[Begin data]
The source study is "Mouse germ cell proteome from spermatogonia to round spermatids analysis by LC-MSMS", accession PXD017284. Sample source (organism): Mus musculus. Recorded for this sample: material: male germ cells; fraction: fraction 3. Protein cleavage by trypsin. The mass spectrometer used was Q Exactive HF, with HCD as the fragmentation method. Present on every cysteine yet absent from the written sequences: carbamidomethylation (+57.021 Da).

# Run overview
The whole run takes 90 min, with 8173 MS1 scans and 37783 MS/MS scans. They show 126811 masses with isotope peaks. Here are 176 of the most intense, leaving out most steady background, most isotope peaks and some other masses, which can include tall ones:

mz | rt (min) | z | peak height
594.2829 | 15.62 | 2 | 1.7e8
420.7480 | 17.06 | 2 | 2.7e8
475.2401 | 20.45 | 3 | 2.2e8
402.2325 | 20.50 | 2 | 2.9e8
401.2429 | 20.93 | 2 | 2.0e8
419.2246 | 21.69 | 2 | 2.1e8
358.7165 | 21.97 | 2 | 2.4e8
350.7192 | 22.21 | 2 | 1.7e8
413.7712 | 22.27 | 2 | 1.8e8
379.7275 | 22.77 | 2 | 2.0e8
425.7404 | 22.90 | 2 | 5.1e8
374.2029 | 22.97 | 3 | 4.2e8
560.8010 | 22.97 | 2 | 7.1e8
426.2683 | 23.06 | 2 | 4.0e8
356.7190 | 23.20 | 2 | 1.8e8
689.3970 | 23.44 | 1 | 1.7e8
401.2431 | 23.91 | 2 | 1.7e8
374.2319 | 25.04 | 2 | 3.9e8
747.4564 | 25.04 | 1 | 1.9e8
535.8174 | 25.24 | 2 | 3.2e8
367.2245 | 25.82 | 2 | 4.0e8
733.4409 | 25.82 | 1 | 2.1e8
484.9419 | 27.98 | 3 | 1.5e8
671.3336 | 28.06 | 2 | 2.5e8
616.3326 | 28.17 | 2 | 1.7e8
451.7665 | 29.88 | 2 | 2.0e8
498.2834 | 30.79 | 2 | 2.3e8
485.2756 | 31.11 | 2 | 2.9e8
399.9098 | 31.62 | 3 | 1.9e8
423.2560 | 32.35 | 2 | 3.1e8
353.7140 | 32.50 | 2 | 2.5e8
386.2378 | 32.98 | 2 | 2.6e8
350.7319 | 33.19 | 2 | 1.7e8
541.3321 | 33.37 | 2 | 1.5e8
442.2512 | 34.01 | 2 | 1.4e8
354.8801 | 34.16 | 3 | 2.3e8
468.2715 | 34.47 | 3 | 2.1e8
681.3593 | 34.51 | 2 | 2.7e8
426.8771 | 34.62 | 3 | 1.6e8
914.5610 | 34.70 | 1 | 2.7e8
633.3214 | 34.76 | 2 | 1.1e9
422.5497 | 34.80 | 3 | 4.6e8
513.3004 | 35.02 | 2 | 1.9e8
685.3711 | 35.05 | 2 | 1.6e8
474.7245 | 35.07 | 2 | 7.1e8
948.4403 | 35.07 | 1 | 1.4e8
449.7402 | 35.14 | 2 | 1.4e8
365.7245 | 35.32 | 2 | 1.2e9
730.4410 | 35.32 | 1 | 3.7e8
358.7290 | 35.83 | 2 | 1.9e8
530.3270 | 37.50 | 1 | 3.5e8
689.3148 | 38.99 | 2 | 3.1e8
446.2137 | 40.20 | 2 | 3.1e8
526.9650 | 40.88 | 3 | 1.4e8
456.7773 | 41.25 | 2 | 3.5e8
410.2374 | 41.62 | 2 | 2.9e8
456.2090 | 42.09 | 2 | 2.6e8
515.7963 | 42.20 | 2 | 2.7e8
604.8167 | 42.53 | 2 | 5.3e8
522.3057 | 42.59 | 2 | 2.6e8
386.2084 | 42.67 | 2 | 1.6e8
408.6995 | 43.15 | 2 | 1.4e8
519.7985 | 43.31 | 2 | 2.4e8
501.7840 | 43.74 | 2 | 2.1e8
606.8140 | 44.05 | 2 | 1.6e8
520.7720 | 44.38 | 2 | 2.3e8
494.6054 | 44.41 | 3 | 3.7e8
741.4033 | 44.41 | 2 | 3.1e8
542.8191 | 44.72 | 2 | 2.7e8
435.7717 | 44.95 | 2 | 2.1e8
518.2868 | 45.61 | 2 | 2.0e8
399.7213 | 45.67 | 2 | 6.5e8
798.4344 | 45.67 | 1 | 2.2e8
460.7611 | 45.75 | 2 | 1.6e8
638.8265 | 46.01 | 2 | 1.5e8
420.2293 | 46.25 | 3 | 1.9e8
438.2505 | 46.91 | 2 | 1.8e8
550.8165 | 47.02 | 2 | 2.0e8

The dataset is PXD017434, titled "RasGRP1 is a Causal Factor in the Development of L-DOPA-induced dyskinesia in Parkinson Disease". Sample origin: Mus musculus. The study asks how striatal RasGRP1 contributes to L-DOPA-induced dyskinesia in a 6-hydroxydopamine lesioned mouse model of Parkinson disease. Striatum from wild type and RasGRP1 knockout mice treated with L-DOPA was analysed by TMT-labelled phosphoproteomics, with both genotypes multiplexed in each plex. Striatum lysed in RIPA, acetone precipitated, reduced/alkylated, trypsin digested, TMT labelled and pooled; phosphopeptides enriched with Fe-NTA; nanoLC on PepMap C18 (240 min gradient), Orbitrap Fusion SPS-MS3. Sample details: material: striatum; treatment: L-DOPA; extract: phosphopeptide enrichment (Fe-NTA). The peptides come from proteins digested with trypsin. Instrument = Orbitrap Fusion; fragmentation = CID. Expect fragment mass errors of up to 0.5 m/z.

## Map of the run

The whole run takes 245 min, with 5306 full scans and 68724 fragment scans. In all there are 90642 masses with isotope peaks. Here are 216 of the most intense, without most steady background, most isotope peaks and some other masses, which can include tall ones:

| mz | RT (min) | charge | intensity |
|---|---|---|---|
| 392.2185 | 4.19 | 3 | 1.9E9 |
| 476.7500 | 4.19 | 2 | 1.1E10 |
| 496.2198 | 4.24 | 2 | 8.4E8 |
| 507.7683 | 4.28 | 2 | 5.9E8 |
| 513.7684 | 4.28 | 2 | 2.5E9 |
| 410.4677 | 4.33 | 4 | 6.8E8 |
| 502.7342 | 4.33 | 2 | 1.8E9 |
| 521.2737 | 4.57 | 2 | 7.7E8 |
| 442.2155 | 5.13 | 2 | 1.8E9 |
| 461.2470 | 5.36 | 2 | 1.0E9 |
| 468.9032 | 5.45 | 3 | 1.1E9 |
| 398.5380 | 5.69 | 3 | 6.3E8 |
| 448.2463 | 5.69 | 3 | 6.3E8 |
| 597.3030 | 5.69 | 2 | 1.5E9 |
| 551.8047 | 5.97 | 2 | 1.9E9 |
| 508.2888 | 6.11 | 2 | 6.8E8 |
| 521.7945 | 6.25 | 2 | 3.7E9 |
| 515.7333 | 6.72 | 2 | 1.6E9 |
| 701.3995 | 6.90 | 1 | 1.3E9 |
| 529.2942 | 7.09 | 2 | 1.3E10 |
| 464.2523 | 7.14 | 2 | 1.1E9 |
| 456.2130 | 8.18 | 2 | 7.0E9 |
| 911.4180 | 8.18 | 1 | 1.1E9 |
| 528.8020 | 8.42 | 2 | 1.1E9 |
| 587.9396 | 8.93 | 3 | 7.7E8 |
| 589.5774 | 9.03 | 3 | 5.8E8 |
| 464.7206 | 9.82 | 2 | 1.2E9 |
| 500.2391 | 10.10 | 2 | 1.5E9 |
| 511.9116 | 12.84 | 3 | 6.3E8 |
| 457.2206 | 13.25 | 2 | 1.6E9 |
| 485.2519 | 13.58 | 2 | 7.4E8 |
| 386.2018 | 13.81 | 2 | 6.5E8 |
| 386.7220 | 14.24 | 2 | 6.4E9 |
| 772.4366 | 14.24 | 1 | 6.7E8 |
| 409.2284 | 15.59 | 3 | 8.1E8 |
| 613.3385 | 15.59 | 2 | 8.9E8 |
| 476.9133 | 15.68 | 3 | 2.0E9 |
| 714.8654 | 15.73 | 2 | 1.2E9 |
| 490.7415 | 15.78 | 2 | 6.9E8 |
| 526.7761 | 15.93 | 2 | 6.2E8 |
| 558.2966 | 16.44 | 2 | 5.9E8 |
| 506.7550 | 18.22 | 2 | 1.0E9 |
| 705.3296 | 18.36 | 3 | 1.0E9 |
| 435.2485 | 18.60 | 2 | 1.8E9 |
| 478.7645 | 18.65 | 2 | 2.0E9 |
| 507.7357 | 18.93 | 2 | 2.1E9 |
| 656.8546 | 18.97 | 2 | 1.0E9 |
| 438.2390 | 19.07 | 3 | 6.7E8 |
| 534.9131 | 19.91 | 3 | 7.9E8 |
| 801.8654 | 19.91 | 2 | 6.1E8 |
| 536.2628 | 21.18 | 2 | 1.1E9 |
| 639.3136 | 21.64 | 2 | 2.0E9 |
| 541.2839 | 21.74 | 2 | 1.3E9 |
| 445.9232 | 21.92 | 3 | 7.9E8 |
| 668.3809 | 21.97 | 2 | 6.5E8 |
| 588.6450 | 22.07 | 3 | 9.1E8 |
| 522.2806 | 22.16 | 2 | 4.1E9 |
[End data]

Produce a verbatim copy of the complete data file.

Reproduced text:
The source study is "Mouse germ cell proteome from spermatogonia to round spermatids analysis by LC-MSMS", accession PXD017284. Sample source (organism): Mus musculus. Recorded for this sample: material: male germ cells; fraction: fraction 3. Protein cleavage by trypsin. The mass spectrometer used was Q Exactive HF, with HCD as the fragmentation method. Present on every cysteine yet absent from the written sequences: carbamidomethylation (+57.021 Da).

# Run overview
The whole run takes 90 min, with 8173 MS1 scans and 37783 MS/MS scans. They show 126811 masses with isotope peaks. Here are 176 of the most intense, leaving out most steady background, most isotope peaks and some other masses, which can include tall ones:

mz | rt (min) | z | peak height
594.2829 | 15.62 | 2 | 1.7e8
420.7480 | 17.06 | 2 | 2.7e8
475.2401 | 20.45 | 3 | 2.2e8
402.2325 | 20.50 | 2 | 2.9e8
401.2429 | 20.93 | 2 | 2.0e8
419.2246 | 21.69 | 2 | 2.1e8
358.7165 | 21.97 | 2 | 2.4e8
350.7192 | 22.21 | 2 | 1.7e8
413.7712 | 22.27 | 2 | 1.8e8
379.7275 | 22.77 | 2 | 2.0e8
425.7404 | 22.90 | 2 | 5.1e8
374.2029 | 22.97 | 3 | 4.2e8
560.8010 | 22.97 | 2 | 7.1e8
426.2683 | 23.06 | 2 | 4.0e8
356.7190 | 23.20 | 2 | 1.8e8
689.3970 | 23.44 | 1 | 1.7e8
401.2431 | 23.91 | 2 | 1.7e8
374.2319 | 25.04 | 2 | 3.9e8
747.4564 | 25.04 | 1 | 1.9e8
535.8174 | 25.24 | 2 | 3.2e8
367.2245 | 25.82 | 2 | 4.0e8
733.4409 | 25.82 | 1 | 2.1e8
484.9419 | 27.98 | 3 | 1.5e8
671.3336 | 28.06 | 2 | 2.5e8
616.3326 | 28.17 | 2 | 1.7e8
451.7665 | 29.88 | 2 | 2.0e8
498.2834 | 30.79 | 2 | 2.3e8
485.2756 | 31.11 | 2 | 2.9e8
399.9098 | 31.62 | 3 | 1.9e8
423.2560 | 32.35 | 2 | 3.1e8
353.7140 | 32.50 | 2 | 2.5e8
386.2378 | 32.98 | 2 | 2.6e8
350.7319 | 33.19 | 2 | 1.7e8
541.3321 | 33.37 | 2 | 1.5e8
442.2512 | 34.01 | 2 | 1.4e8
354.8801 | 34.16 | 3 | 2.3e8
468.2715 | 34.47 | 3 | 2.1e8
681.3593 | 34.51 | 2 | 2.7e8
426.8771 | 34.62 | 3 | 1.6e8
914.5610 | 34.70 | 1 | 2.7e8
633.3214 | 34.76 | 2 | 1.1e9
422.5497 | 34.80 | 3 | 4.6e8
513.3004 | 35.02 | 2 | 1.9e8
685.3711 | 35.05 | 2 | 1.6e8
474.7245 | 35.07 | 2 | 7.1e8
948.4403 | 35.07 | 1 | 1.4e8
449.7402 | 35.14 | 2 | 1.4e8
365.7245 | 35.32 | 2 | 1.2e9
730.4410 | 35.32 | 1 | 3.7e8
358.7290 | 35.83 | 2 | 1.9e8
530.3270 | 37.50 | 1 | 3.5e8
689.3148 | 38.99 | 2 | 3.1e8
446.2137 | 40.20 | 2 | 3.1e8
526.9650 | 40.88 | 3 | 1.4e8
456.7773 | 41.25 | 2 | 3.5e8
410.2374 | 41.62 | 2 | 2.9e8
456.2090 | 42.09 | 2 | 2.6e8
515.7963 | 42.20 | 2 | 2.7e8
604.8167 | 42.53 | 2 | 5.3e8
522.3057 | 42.59 | 2 | 2.6e8
386.2084 | 42.67 | 2 | 1.6e8
408.6995 | 43.15 | 2 | 1.4e8
519.7985 | 43.31 | 2 | 2.4e8
501.7840 | 43.74 | 2 | 2.1e8
606.8140 | 44.05 | 2 | 1.6e8
520.7720 | 44.38 | 2 | 2.3e8
494.6054 | 44.41 | 3 | 3.7e8
741.4033 | 44.41 | 2 | 3.1e8
542.8191 | 44.72 | 2 | 2.7e8
435.7717 | 44.95 | 2 | 2.1e8
518.2868 | 45.61 | 2 | 2.0e8
399.7213 | 45.67 | 2 | 6.5e8
798.4344 | 45.67 | 1 | 2.2e8
460.7611 | 45.75 | 2 | 1.6e8
638.8265 | 46.01 | 2 | 1.5e8
420.2293 | 46.25 | 3 | 1.9e8
438.2505 | 46.91 | 2 | 1.8e8
550.8165 | 47.02 | 2 | 2.0e8

The dataset is PXD017434, titled "RasGRP1 is a Causal Factor in the Development of L-DOPA-induced dyskinesia in Parkinson Disease". Sample origin: Mus musculus. The study asks how striatal RasGRP1 contributes to L-DOPA-induced dyskinesia in a 6-hydroxydopamine lesioned mouse model of Parkinson disease. Striatum from wild type and RasGRP1 knockout mice treated with L-DOPA was analysed by TMT-labelled phosphoproteomics, with both genotypes multiplexed in each plex. Striatum lysed in RIPA, acetone precipitated, reduced/alkylated, trypsin digested, TMT labelled and pooled; phosphopeptides enriched with Fe-NTA; nanoLC on PepMap C18 (240 min gradient), Orbitrap Fusion SPS-MS3. Sample details: material: striatum; treatment: L-DOPA; extract: phosphopeptide enrichment (Fe-NTA). The peptides come from proteins digested with trypsin. Instrument = Orbitrap Fusion; fragmentation = CID. Expect fragment mass errors of up to 0.5 m/z.

## Map of the run

The whole run takes 245 min, with 5306 full scans and 68724 fragment scans. In all there are 90642 masses with isotope peaks. Here are 216 of the most intense, without most steady background, most isotope peaks and some other masses, which can include tall ones:

| mz | RT (min) | charge | intensity |
|---|---|---|---|
| 392.2185 | 4.19 | 3 | 1.9E9 |
| 476.7500 | 4.19 | 2 | 1.1E10 |
| 496.2198 | 4.24 | 2 | 8.4E8 |
| 507.7683 | 4.28 | 2 | 5.9E8 |
| 513.7684 | 4.28 | 2 | 2.5E9 |
| 410.4677 | 4.33 | 4 | 6.8E8 |
| 502.7342 | 4.33 | 2 | 1.8E9 |
| 521.2737 | 4.57 | 2 | 7.7E8 |
| 442.2155 | 5.13 | 2 | 1.8E9 |
| 461.2470 | 5.36 | 2 | 1.0E9 |
| 468.9032 | 5.45 | 3 | 1.1E9 |
| 398.5380 | 5.69 | 3 | 6.3E8 |
| 448.2463 | 5.69 | 3 | 6.3E8 |
| 597.3030 | 5.69 | 2 | 1.5E9 |
| 551.8047 | 5.97 | 2 | 1.9E9 |
| 508.2888 | 6.11 | 2 | 6.8E8 |
| 521.7945 | 6.25 | 2 | 3.7E9 |
| 515.7333 | 6.72 | 2 | 1.6E9 |
| 701.3995 | 6.90 | 1 | 1.3E9 |
| 529.2942 | 7.09 | 2 | 1.3E10 |
| 464.2523 | 7.14 | 2 | 1.1E9 |
| 456.2130 | 8.18 | 2 | 7.0E9 |
| 911.4180 | 8.18 | 1 | 1.1E9 |
| 528.8020 | 8.42 | 2 | 1.1E9 |
| 587.9396 | 8.93 | 3 | 7.7E8 |
| 589.5774 | 9.03 | 3 | 5.8E8 |
| 464.7206 | 9.82 | 2 | 1.2E9 |
| 500.2391 | 10.10 | 2 | 1.5E9 |
| 511.9116 | 12.84 | 3 | 6.3E8 |
| 457.2206 | 13.25 | 2 | 1.6E9 |
| 485.2519 | 13.58 | 2 | 7.4E8 |
| 386.2018 | 13.81 | 2 | 6.5E8 |
| 386.7220 | 14.24 | 2 | 6.4E9 |
| 772.4366 | 14.24 | 1 | 6.7E8 |
| 409.2284 | 15.59 | 3 | 8.1E8 |
| 613.3385 | 15.59 | 2 | 8.9E8 |
| 476.9133 | 15.68 | 3 | 2.0E9 |
| 714.8654 | 15.73 | 2 | 1.2E9 |
| 490.7415 | 15.78 | 2 | 6.9E8 |
| 526.7761 | 15.93 | 2 | 6.2E8 |
| 558.2966 | 16.44 | 2 | 5.9E8 |
| 506.7550 | 18.22 | 2 | 1.0E9 |
| 705.3296 | 18.36 | 3 | 1.0E9 |
| 435.2485 | 18.60 | 2 | 1.8E9 |
| 478.7645 | 18.65 | 2 | 2.0E9 |
| 507.7357 | 18.93 | 2 | 2.1E9 |
| 656.8546 | 18.97 | 2 | 1.0E9 |
| 438.2390 | 19.07 | 3 | 6.7E8 |
| 534.9131 | 19.91 | 3 | 7.9E8 |
| 801.8654 | 19.91 | 2 | 6.1E8 |
| 536.2628 | 21.18 | 2 | 1.1E9 |
| 639.3136 | 21.64 | 2 | 2.0E9 |
| 541.2839 | 21.74 | 2 | 1.3E9 |
| 445.9232 | 21.92 | 3 | 7.9E8 |
| 668.3809 | 21.97 | 2 | 6.5E8 |
| 588.6450 | 22.07 | 3 | 9.1E8 |
| 522.2806 | 22.16 | 2 | 4.1E9 |